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Low Graduation Rates Plague DCPS

Dorothy Rowley | 4/17/2013, 9 p.m.
U.S. Secretary of Education Arne Duncan addressed the 2010 graduating class of Benjamin Banneker High School in Northwest, which since 1983 has registered a near 100 percent graduation and college acceptance rate./Photo courtesy of the U.S. Department of Education

Parents and education and community advocates bemoan the low graduation rates in D.C., saying that like the city's burgeoning truancy issue, the situation will only get worse until the necessary steps are taken to rein in the problem and preserve the value of public education.

"Trust me, D.C. schools are a mess and it seems like nobody cares enough to say when enough is enough," said Jocelyn Johnson, 37, a former District resident who pulled her two children out of the District of Columbia Public Schools (DCPS) system two years ago and moved to Seat Pleasant, Md., in Prince George's County.

"My children have adjusted very well to their new system," Johnson said. "My son was in the eighth grade when we moved and had started skipping school. My daughter was turning 16 and on the verge of not graduating on time," she said. "I had talked to everybody that I thought could help – teachers, preachers, principals – but then I realized that I had to take control ... I'm not blaming D.C. for my children's troubles, but it was like [the officials] in charge weren't that concerned that I was concerned."

A report released late last year by the U.S. Department of Education stated that at the end of academic year 2010-11, only 59 percent of students in the DCPS system had graduated on time. However, the Office of the State Superintendent for Education (OSSE) reported a 2 percent increase last year in DCPS graduation rates.

But that hardly elevated the District to any significant standing, as its graduation rates still remain among the lowest in the country.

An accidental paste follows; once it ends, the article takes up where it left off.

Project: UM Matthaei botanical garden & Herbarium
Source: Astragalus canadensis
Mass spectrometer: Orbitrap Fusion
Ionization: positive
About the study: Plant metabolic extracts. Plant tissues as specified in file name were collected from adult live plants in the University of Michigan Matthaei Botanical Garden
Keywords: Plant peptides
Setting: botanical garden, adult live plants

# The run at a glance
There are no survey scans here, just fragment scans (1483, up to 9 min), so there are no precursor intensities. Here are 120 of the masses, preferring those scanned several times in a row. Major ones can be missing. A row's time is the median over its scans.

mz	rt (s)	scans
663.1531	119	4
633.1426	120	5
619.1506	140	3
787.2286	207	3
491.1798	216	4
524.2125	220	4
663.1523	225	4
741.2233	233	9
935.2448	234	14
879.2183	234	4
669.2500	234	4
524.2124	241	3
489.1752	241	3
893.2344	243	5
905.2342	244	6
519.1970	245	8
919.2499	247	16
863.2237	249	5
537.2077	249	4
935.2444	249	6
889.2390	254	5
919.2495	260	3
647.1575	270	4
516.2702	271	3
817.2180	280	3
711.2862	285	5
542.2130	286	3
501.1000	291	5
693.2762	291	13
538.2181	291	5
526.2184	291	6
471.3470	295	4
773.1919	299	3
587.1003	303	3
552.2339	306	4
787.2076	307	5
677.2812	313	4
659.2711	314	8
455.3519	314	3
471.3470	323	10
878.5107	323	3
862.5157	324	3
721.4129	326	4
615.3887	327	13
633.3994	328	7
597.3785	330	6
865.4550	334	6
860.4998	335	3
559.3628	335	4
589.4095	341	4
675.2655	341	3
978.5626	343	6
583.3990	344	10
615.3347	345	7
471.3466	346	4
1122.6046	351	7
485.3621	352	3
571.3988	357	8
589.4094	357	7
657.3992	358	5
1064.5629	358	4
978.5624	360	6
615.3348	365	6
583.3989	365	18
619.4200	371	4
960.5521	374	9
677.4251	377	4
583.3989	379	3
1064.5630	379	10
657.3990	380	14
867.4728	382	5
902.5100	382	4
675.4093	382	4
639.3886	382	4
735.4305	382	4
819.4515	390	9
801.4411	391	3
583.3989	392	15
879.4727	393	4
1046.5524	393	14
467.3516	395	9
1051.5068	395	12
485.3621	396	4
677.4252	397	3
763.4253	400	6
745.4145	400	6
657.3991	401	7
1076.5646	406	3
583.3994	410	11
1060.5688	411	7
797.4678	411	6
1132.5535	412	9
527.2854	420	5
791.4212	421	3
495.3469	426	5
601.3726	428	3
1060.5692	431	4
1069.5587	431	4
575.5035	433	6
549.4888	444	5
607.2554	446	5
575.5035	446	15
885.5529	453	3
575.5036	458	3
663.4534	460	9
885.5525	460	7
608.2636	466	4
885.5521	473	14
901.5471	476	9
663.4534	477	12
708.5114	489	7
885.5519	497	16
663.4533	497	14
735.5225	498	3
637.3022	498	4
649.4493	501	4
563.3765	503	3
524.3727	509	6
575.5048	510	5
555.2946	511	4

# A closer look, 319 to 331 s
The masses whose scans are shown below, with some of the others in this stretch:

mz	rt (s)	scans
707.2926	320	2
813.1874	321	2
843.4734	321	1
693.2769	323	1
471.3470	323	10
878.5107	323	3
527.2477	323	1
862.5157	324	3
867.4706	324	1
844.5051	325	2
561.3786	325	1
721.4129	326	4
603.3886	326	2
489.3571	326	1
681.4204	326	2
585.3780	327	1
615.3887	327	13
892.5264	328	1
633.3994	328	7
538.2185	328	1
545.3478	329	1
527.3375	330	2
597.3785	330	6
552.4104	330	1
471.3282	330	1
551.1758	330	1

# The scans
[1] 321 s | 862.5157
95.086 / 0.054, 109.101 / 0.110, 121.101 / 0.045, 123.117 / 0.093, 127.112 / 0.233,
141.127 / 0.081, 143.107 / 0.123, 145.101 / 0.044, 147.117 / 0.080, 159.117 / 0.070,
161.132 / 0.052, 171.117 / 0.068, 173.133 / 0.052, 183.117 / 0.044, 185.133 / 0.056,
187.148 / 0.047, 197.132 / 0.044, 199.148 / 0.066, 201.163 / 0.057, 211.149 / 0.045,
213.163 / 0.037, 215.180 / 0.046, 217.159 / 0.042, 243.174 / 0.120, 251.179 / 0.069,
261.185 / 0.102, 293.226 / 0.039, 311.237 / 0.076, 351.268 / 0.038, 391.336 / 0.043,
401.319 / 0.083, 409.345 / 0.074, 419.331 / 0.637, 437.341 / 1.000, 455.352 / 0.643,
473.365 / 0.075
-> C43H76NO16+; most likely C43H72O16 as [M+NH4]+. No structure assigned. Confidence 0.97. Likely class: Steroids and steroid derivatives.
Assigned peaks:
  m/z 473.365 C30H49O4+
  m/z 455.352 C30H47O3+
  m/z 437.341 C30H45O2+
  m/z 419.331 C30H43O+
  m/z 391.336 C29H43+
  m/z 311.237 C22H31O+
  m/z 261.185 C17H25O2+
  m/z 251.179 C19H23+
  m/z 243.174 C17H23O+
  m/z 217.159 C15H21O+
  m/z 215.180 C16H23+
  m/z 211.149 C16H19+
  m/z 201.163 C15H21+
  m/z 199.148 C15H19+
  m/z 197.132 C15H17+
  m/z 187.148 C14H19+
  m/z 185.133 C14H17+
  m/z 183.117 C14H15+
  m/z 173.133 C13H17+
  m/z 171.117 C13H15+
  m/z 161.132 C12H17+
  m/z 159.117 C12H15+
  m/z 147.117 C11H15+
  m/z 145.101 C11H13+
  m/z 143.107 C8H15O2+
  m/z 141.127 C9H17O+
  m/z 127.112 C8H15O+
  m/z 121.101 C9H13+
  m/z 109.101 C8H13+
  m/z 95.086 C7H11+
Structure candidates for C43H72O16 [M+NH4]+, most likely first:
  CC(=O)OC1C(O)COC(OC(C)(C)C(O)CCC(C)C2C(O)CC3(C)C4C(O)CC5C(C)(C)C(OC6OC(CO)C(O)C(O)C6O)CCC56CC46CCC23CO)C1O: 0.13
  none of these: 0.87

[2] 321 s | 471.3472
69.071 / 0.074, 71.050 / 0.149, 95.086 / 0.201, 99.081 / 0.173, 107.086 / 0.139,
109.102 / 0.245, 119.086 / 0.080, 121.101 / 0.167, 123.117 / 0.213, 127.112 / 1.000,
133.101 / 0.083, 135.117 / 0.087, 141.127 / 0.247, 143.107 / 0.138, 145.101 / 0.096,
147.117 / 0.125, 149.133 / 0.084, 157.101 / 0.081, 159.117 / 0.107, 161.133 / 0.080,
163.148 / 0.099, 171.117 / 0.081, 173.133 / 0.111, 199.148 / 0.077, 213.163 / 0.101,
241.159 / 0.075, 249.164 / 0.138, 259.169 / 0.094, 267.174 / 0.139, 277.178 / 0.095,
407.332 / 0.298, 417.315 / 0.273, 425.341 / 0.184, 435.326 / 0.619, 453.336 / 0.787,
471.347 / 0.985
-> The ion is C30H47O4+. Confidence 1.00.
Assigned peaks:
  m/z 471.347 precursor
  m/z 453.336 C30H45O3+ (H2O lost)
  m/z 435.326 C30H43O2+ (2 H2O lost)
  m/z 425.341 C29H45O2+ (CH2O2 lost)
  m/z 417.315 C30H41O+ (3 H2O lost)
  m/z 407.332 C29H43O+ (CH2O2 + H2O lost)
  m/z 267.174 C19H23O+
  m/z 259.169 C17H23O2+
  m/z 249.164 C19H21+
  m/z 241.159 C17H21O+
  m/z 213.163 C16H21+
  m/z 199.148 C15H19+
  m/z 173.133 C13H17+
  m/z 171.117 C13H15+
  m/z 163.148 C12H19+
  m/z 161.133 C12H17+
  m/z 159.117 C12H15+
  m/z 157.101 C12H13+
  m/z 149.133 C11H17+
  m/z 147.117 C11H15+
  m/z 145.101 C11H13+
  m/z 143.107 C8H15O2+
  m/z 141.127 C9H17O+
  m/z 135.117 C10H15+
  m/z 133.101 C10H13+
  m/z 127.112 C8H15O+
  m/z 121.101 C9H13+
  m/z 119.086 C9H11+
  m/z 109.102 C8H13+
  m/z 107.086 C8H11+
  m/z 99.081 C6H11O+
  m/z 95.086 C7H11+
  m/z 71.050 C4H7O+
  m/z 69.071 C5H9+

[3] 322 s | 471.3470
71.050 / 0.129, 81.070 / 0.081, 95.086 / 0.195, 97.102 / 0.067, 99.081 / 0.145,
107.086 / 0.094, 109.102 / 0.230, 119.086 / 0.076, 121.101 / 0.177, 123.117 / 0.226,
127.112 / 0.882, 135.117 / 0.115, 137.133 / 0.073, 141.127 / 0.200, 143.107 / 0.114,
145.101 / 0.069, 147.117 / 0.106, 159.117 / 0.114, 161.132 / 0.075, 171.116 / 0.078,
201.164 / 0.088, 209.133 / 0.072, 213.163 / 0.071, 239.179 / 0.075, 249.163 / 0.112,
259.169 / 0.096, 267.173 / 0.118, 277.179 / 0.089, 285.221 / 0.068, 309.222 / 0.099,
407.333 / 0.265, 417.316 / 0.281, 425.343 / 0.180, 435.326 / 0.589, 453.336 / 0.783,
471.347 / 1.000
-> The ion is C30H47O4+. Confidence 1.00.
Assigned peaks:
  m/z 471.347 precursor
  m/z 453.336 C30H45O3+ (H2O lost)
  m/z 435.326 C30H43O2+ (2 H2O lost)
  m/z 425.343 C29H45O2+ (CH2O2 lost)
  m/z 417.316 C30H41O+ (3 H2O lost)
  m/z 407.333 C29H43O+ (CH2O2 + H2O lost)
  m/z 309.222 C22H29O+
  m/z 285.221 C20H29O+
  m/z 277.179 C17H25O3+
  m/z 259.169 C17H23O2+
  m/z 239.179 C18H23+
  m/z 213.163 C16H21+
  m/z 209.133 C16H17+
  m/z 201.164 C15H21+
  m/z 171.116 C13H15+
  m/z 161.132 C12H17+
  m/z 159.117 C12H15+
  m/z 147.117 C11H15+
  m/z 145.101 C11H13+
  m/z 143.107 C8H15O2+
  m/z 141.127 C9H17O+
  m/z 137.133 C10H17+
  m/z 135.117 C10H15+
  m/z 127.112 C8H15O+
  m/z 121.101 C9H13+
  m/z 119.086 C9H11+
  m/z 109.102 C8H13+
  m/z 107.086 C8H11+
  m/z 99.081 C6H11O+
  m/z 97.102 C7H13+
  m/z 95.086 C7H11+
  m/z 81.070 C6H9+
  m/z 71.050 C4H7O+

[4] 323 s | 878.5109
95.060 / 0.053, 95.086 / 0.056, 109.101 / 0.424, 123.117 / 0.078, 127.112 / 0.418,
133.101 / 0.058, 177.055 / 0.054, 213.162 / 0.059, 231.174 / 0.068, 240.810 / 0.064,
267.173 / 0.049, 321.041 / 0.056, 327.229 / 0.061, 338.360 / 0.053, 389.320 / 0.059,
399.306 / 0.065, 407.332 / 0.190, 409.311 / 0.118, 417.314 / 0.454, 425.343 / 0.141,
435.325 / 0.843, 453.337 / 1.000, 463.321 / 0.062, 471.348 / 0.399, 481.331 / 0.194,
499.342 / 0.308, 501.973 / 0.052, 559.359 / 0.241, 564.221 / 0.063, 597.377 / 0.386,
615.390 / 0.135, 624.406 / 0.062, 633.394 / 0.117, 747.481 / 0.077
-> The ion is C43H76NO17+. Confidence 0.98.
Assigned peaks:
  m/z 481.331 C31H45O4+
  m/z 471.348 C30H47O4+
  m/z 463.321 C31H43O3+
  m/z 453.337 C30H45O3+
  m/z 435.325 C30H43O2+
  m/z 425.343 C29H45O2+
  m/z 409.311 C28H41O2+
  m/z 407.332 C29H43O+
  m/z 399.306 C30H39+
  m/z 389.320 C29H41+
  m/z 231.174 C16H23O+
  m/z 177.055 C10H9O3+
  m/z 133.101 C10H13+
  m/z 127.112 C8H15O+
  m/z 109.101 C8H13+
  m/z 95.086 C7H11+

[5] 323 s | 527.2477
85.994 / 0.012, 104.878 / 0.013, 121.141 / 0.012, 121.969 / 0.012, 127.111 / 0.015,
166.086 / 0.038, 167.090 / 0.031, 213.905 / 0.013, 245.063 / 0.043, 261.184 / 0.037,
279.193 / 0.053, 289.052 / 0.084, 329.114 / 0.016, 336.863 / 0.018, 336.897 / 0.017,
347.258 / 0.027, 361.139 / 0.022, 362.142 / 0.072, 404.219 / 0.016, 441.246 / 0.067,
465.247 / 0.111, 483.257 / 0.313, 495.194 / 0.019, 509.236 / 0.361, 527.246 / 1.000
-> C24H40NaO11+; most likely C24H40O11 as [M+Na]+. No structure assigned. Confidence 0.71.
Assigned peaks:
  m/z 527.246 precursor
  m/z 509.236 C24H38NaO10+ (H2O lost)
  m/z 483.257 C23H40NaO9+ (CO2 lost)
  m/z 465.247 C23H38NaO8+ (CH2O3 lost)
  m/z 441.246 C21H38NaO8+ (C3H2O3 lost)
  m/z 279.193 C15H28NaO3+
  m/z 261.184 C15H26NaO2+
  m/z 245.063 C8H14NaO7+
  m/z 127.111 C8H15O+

"A 2 percent increase might be a big deal for OSSE, but it's still a very low number to be [boasting] about, and we as parents, school officials and community leaders need to show our discontent with this," said Dorothy Douglas, a former Ward 7 school board representative. "A lot of situations like truancy and the [mandated] school closings are what's contributing to low graduation rates, and nobody's really looking at that."

According to a 2012 statistical chart provided by OSSE, Cardozo Senior High School in Northwest had a 40 percent graduation rate and Anacostia Senior High School in Southeast had a rate of 42 percent, while Benjamin Banneker Academic High School in Northwest reported a 100 percent rate. Ballou Senior High in Southeast had a 48 percent rate, and Dunbar and Coolidge high schools in Northwest, each had 60 percent rates.

Nevertheless, Hosanna Mahaley Jones, D.C. state superintendent, insisted in a statement that last year's graduation results were proof of school officials' efforts to reach the District's students regardless of income or disability. Her sentiments are shared by DCPS Chancellor Kaya Henderson who said that for years, the rates have not reflected the system's successes or challenges with high school students.

"However, with the new calculations, we have a clearer understanding of the work we still need to do, and the public has a more reliable way to hold us accountable," said Henderson, 43.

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